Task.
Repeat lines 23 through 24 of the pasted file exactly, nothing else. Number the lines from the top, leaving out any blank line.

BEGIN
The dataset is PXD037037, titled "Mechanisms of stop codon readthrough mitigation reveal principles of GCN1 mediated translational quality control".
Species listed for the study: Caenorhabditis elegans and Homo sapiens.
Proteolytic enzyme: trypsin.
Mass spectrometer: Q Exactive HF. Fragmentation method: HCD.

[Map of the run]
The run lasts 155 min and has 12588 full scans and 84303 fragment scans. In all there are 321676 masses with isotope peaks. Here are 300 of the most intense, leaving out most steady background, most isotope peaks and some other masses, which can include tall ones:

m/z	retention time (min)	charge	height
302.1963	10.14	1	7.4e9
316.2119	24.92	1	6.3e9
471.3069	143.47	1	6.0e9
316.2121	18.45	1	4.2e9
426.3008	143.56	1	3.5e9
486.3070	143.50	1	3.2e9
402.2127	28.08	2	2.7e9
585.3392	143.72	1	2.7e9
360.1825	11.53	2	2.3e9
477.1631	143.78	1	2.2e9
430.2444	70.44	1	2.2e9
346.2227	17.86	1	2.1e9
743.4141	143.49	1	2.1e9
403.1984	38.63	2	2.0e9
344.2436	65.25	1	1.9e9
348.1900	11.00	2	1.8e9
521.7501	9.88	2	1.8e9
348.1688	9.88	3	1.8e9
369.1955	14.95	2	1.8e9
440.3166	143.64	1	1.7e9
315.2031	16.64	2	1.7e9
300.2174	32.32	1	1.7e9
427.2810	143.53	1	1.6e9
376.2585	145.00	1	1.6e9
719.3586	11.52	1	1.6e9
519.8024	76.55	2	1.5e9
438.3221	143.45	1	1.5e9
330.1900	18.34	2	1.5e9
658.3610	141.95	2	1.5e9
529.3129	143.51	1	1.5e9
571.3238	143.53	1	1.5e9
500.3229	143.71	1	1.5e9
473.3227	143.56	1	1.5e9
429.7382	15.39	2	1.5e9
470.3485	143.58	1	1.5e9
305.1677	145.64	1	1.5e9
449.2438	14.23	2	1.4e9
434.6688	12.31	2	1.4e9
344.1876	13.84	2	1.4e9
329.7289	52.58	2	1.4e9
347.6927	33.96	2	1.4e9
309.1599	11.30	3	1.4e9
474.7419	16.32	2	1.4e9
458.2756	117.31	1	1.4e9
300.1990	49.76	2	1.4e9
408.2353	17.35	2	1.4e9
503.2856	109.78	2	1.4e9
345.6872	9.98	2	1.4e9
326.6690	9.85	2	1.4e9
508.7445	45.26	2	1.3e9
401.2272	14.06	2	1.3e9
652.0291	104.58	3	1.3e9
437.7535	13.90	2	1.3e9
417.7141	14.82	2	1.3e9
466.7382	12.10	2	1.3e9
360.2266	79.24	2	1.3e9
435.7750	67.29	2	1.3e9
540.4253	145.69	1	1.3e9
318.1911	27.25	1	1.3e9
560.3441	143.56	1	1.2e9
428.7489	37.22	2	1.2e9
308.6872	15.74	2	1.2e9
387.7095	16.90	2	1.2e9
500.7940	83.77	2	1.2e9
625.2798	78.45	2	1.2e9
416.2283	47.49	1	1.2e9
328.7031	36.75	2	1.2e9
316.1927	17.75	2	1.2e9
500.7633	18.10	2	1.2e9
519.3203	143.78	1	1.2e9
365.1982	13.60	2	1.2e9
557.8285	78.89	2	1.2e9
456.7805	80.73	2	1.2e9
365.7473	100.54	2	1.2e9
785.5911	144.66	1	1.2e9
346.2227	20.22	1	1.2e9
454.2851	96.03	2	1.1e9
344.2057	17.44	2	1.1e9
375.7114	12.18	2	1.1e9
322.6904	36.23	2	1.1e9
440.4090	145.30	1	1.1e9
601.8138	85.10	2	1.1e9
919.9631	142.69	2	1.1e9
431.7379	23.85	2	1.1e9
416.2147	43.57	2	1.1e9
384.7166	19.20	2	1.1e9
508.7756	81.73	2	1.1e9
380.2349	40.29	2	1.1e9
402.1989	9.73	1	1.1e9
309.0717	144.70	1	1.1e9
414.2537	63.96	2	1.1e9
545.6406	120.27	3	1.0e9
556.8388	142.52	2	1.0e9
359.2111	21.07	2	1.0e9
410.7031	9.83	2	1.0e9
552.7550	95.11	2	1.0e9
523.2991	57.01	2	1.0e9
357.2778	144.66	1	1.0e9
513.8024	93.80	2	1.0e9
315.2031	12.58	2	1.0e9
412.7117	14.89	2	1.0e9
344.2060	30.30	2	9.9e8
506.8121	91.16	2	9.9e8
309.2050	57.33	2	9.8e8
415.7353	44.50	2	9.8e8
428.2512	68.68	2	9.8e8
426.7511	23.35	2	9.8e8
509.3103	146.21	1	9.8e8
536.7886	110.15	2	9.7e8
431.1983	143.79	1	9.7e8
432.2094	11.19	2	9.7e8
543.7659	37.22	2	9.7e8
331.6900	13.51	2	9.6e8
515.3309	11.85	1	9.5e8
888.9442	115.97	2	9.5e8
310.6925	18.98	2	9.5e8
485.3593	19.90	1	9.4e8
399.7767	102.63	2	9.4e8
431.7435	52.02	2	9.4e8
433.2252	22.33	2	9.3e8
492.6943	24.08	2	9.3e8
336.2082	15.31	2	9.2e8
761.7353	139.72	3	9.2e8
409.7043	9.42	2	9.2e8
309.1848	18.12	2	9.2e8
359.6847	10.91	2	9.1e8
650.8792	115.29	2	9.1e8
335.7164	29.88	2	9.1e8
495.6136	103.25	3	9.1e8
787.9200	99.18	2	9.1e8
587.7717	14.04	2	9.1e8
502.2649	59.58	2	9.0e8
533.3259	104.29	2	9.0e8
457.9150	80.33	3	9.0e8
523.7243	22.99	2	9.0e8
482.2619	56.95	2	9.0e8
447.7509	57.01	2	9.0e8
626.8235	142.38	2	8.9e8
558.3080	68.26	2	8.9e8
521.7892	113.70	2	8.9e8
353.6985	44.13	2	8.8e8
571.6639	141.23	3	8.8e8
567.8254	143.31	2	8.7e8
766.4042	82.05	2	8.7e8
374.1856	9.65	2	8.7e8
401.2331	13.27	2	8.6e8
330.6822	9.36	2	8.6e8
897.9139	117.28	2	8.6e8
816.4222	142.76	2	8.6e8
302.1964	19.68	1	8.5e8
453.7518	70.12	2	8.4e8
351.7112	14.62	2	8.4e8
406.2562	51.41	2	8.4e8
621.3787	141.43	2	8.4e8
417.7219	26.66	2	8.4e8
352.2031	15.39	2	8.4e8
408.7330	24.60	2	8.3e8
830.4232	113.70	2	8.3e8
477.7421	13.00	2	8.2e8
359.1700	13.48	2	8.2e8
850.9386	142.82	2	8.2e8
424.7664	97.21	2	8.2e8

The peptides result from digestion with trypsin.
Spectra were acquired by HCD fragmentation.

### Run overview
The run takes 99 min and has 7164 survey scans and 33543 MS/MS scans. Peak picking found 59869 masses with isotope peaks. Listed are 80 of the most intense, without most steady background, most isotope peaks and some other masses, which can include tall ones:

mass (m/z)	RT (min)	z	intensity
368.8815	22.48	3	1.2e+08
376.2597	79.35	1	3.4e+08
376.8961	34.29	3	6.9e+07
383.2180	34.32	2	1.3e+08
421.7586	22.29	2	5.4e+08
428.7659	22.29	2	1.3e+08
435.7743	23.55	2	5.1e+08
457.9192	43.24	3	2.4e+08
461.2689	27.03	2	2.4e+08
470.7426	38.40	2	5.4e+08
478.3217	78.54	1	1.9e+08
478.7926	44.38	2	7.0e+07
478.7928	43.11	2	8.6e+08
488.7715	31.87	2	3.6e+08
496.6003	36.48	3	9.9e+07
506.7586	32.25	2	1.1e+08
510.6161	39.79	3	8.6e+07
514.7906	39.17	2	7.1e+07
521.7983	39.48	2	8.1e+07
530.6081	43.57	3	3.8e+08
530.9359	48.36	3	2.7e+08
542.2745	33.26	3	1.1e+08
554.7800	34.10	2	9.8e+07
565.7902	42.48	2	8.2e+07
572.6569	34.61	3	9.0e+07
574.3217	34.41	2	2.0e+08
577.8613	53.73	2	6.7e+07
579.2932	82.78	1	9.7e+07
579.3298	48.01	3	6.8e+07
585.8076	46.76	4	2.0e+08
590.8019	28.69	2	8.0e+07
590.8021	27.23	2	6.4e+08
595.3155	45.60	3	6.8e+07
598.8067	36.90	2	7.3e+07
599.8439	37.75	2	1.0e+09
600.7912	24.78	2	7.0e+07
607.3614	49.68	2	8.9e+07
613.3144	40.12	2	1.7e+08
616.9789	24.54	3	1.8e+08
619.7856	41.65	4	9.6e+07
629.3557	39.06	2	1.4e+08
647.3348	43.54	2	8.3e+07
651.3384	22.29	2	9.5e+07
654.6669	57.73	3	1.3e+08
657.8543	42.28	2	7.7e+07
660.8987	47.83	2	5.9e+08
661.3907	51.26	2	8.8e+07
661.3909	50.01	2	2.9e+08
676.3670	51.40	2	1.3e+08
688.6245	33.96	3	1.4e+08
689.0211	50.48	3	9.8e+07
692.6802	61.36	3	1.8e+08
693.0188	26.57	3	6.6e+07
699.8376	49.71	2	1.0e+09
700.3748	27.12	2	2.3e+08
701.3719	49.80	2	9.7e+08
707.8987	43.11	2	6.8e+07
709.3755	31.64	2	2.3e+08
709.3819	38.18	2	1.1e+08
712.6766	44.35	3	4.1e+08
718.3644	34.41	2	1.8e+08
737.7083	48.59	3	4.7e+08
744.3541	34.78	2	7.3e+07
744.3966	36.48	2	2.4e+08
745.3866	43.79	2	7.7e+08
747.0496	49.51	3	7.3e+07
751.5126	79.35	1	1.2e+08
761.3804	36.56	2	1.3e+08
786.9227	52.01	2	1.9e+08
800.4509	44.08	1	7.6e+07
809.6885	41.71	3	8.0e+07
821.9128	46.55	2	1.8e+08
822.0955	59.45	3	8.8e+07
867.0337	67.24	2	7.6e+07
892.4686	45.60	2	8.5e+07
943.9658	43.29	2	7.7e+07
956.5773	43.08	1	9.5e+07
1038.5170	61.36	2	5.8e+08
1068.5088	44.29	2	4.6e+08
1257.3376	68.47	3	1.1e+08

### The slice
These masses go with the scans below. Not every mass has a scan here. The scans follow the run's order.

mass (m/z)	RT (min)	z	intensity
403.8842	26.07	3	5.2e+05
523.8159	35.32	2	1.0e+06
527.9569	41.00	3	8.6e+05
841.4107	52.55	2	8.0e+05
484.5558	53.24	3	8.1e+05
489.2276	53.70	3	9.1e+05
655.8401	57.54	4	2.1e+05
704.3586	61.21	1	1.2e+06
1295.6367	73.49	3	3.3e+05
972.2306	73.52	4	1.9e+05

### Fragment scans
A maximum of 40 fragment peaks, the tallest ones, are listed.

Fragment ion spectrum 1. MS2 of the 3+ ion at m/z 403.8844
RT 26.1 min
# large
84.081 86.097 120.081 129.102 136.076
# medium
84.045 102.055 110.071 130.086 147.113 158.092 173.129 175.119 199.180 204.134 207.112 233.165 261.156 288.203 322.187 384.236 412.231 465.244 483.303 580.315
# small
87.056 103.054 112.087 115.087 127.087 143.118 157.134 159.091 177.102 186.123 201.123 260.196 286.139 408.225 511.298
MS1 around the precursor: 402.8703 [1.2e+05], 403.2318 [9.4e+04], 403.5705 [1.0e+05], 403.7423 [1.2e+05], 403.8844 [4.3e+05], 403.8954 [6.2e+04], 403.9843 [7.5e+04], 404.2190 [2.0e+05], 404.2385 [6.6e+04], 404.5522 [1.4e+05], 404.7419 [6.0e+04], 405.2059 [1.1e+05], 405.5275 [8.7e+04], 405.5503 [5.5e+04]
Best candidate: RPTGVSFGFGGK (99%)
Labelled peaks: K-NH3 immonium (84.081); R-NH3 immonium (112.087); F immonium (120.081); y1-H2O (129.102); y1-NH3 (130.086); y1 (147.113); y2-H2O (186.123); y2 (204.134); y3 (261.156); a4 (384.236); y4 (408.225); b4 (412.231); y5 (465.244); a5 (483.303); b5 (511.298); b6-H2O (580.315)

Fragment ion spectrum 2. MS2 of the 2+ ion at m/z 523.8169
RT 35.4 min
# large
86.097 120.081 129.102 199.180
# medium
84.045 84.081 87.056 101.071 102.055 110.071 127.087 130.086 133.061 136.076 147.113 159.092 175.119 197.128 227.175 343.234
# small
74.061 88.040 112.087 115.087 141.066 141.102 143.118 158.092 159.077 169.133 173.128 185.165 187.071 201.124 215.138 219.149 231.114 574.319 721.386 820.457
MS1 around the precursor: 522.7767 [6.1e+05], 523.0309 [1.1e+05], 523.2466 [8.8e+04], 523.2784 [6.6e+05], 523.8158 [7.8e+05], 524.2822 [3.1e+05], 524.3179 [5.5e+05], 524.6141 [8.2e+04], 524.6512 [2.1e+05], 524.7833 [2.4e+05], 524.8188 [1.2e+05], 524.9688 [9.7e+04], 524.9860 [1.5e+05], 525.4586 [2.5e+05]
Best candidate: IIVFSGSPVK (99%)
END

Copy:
348.1900	11.00	2	1.8e9
521.7501	9.88	2	1.8e9